3 1/4 Or 3 1/2 Framing Nails? (We Have The Answer!)
When you’re framing the interior walls of a home, nail size is more important than you may assume. Nails that are too wide or long could end up slitting wood or be too difficult to drive. Whereas, nails that are thin or short may not effectively do the job.
If you’ve ever engaged in the construction phase of a home or building, you’ve likely wondered what exactly the difference is between 3 ¼ and 3 ½ inch nails, when it comes to framing. In short, the main difference has to do with nail length. In general, the 3 ¼ inch long nails work great in nail guns. Whereas, if you are hand nailing, 3 ½ inch framing nails are the better option.
Both can be used for framing, but which one you choose generally comes down to preference. Let’s dive in further in regard to their differences, characteristics, and how to choose the right framing nail for the job.
The Penny System
When purchasing nails in the United States, you’ll be using a sizing system that can be traced all the way back to 15th-century England. During this time, instead of identifying nails based on length, retailers used a “penny system,” and the old English abbreviation for penny is “d.”
A 16-penny nail, entitled 16d, will always be 3 ½ inches long, a 10d nail is 3 inches long, and an 8d nail is 2 ½ inches long. These specific lengths are among the most commonly used for framing.
3 ½ Inch Sinkers and Common Nails
Some experts suggest that nails that are 3 ½ inches long, or 16d, are the best sizing for framing. At your local hardware store, you will find two different types of 16d nails: commons and sinkers.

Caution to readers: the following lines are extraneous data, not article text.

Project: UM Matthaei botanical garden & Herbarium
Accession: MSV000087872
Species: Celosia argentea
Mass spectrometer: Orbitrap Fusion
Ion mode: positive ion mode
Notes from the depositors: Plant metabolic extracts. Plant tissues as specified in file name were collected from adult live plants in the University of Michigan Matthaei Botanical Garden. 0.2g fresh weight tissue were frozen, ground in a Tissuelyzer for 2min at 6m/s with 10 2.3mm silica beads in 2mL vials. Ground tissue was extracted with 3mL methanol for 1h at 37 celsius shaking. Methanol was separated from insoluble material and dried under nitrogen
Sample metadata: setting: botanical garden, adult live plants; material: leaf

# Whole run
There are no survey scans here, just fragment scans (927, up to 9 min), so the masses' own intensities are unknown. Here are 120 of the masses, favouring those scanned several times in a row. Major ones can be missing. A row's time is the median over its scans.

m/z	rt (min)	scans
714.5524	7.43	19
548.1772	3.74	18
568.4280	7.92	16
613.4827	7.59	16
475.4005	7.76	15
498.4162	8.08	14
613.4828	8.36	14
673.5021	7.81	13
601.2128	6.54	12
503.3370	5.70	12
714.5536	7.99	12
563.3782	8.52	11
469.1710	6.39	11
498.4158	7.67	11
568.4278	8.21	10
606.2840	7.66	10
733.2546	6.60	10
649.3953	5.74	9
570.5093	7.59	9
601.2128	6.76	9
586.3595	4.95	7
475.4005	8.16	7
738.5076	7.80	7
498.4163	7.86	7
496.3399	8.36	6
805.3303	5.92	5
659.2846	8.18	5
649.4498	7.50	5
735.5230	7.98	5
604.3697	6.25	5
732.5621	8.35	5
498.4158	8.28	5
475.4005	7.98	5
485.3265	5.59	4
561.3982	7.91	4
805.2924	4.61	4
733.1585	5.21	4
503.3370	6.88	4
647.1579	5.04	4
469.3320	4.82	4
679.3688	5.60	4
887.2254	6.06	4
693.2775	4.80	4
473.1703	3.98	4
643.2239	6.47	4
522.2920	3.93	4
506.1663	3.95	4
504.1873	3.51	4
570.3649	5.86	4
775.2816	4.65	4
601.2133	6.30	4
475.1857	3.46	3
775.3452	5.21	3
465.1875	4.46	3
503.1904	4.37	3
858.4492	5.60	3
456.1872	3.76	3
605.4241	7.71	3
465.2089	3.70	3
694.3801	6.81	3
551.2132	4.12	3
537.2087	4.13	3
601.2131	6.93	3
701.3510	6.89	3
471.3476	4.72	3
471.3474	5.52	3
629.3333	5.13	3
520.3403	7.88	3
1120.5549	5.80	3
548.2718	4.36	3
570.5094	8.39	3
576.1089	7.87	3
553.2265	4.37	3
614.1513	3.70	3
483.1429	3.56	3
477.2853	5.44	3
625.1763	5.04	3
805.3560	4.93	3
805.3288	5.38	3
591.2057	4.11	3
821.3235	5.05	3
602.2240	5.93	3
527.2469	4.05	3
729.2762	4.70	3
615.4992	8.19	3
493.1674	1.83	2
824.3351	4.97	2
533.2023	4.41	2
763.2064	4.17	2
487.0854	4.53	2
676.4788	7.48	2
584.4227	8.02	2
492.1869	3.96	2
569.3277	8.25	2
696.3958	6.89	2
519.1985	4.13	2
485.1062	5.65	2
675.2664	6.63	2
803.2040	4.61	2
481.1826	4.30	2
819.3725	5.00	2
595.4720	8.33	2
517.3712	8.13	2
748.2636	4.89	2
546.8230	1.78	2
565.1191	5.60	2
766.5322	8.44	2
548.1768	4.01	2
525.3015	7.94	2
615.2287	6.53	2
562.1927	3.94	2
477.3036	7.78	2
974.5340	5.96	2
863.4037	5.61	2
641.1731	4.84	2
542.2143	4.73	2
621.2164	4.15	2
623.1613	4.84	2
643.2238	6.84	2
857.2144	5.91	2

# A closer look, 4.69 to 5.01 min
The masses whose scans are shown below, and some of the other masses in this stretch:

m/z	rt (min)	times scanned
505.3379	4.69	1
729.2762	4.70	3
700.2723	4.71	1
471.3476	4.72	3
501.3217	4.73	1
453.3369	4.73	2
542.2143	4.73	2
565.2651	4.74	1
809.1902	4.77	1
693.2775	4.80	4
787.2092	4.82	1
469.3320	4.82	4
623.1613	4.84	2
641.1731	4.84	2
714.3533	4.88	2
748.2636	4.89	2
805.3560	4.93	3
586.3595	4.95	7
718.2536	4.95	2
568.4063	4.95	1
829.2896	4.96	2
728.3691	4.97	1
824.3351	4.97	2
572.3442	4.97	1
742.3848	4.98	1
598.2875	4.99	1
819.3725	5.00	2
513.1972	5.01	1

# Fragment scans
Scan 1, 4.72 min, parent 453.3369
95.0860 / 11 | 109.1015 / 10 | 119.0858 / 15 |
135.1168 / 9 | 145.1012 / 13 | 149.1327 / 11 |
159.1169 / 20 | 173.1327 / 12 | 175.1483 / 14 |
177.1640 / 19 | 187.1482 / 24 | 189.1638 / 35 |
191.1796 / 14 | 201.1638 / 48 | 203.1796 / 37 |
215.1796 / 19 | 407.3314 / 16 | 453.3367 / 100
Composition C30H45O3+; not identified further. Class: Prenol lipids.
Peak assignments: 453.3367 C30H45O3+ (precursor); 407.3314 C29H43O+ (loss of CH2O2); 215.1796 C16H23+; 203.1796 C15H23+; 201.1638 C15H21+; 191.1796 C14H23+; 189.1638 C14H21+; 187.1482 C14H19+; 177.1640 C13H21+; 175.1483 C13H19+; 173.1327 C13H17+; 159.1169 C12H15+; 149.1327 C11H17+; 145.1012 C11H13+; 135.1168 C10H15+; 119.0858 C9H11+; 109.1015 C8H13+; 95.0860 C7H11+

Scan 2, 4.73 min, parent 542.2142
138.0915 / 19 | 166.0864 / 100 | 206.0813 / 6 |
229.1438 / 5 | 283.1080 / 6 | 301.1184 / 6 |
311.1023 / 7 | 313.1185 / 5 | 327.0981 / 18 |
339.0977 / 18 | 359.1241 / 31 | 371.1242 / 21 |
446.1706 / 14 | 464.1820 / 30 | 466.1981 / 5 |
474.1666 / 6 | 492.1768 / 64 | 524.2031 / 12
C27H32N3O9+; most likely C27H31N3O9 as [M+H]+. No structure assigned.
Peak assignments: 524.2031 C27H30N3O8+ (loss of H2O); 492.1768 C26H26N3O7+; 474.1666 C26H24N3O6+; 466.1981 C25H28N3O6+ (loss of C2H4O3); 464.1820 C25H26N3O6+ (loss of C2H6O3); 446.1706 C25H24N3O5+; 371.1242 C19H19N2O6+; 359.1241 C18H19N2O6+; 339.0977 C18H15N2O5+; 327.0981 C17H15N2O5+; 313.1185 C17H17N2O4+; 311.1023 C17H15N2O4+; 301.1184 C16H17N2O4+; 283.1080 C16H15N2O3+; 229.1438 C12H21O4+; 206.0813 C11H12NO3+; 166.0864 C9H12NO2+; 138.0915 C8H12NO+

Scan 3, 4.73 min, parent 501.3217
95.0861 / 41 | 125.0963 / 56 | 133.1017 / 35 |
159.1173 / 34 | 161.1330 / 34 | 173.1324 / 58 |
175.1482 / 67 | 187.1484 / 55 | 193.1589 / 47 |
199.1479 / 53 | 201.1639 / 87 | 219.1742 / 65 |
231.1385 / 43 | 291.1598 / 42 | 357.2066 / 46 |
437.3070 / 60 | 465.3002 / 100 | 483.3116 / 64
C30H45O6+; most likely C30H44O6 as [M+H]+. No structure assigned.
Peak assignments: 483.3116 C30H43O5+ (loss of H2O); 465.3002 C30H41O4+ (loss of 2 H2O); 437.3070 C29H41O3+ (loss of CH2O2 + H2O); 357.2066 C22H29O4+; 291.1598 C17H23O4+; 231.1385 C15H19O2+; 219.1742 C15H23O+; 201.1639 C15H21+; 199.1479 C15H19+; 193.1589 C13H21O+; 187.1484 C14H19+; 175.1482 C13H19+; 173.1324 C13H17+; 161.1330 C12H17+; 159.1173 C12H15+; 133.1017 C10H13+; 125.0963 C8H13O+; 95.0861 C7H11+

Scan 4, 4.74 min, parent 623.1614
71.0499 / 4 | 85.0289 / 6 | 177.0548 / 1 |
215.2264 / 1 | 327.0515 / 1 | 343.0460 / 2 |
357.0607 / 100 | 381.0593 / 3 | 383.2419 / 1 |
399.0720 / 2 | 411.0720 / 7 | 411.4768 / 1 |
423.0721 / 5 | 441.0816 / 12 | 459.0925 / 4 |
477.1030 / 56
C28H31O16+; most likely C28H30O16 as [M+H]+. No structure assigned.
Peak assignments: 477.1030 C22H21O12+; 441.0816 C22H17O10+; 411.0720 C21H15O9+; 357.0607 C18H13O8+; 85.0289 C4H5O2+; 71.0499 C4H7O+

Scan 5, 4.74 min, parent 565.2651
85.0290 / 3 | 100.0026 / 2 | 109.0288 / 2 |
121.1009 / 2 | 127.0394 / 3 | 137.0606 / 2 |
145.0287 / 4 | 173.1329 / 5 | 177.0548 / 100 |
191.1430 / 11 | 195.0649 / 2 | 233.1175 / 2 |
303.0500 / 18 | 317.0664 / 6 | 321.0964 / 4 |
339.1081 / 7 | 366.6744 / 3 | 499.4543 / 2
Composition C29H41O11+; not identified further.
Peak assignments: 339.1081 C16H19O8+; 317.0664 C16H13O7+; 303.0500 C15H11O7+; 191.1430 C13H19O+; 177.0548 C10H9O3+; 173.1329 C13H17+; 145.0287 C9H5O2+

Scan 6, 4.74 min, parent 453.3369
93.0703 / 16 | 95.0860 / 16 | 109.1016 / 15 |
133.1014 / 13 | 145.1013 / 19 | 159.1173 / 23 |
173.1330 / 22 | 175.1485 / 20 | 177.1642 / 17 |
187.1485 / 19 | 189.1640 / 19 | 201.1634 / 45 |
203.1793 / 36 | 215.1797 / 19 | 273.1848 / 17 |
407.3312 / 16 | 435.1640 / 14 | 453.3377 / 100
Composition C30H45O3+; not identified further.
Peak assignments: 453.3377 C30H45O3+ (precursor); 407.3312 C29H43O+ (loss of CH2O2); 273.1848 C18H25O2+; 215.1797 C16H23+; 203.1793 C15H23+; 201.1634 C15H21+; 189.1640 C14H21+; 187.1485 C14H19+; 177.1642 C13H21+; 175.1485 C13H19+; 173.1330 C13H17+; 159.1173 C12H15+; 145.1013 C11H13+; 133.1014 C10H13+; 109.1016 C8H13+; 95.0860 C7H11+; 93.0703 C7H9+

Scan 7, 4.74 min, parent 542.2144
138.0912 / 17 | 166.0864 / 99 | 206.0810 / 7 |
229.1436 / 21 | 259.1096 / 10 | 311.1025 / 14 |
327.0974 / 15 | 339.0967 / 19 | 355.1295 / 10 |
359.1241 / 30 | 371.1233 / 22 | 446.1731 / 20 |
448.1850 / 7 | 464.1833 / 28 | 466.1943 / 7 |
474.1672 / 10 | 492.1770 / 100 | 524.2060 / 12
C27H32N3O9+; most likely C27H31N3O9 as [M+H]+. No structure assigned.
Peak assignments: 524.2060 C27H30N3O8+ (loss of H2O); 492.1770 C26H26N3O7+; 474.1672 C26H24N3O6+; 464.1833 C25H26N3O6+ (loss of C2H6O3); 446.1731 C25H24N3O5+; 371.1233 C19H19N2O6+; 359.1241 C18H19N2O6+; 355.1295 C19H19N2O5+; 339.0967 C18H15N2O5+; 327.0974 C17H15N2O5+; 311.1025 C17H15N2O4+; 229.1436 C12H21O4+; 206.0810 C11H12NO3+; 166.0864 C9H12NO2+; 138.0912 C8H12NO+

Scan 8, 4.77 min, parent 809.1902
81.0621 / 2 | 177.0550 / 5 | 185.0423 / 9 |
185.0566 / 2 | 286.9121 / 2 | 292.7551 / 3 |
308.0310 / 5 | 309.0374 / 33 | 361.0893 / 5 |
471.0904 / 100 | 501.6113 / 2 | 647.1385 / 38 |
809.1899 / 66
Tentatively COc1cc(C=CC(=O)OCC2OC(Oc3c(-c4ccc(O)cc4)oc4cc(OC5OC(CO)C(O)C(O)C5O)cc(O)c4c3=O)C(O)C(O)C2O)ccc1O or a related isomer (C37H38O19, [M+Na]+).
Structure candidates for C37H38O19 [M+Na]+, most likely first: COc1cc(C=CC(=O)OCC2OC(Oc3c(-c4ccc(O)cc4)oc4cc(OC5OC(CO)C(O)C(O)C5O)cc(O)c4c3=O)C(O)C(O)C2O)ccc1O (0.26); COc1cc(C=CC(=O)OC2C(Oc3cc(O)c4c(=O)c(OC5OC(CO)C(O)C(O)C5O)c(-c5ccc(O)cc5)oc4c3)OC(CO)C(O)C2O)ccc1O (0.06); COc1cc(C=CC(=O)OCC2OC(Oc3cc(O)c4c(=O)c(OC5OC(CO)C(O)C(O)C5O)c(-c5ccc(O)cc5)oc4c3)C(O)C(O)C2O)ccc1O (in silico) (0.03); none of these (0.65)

Common nails have a smooth, wider head than other types of nails at the same “penny weight.” Their heavy shanks allow them to support higher structural loads. 16d common nails have a diameter of 0.162 inches and are much heftier but may not be suitable for framing.
On the other hand, sinkers have a textured head that allows for a better grip of the hammer on the nail. 16d sinkers have a sleek 0.148-inch diameter and are constructed of a vinyl or epoxy that lets them to slide into wood effortlessly. This is especially useful when you have to drive a large number of nails in succession.
When framing interior walls, you want to use a nail size that isn’t too fat or too wide that you’d have difficulty driving it. Conversely, to be effective, it should not be too thin or short. This makes 3 ½ inch, 16d sinkers the ideal choice for use when hand driving for framing.
3 ¼ Inch Framing Nails
When you’re framing using a nail gun, it’s essential that you choose the right nail sizing for the job. Nails that fit into a nail gun will generally be fused together in rows for easy installment in the gun’s magazine.
If you’re purchasing framing nails from your local home improvement center, you want to ensure that they are recommended for your particular gun. However, when it comes to sizing, 3 ¼ inch framing nails, or 12d, are the preferred option for use in a nail gun by contractors and home DIYers alike.
The only physical difference between 16d and 12d as framing nails is the additional ¼ inch. Other than that, 16d is better for hand driving, and 12d works best in nail gun applications.
Other Nail Size Options for Framing
While 16d is the most recommended option for framing projects, there are other sizes that you can choose on depending on your preference. Let’s explore some other common nail sizes that could potentially be used for framing, including 10d, 8d, and 6d.
10d nails refer to the galvanized nails that are 3 inches long and 0.148 inches in diameter. This particular nail size works great in situations where you need to join two flat board faces. 10d nails are short enough that they won’t penetrate too deeply into the boards.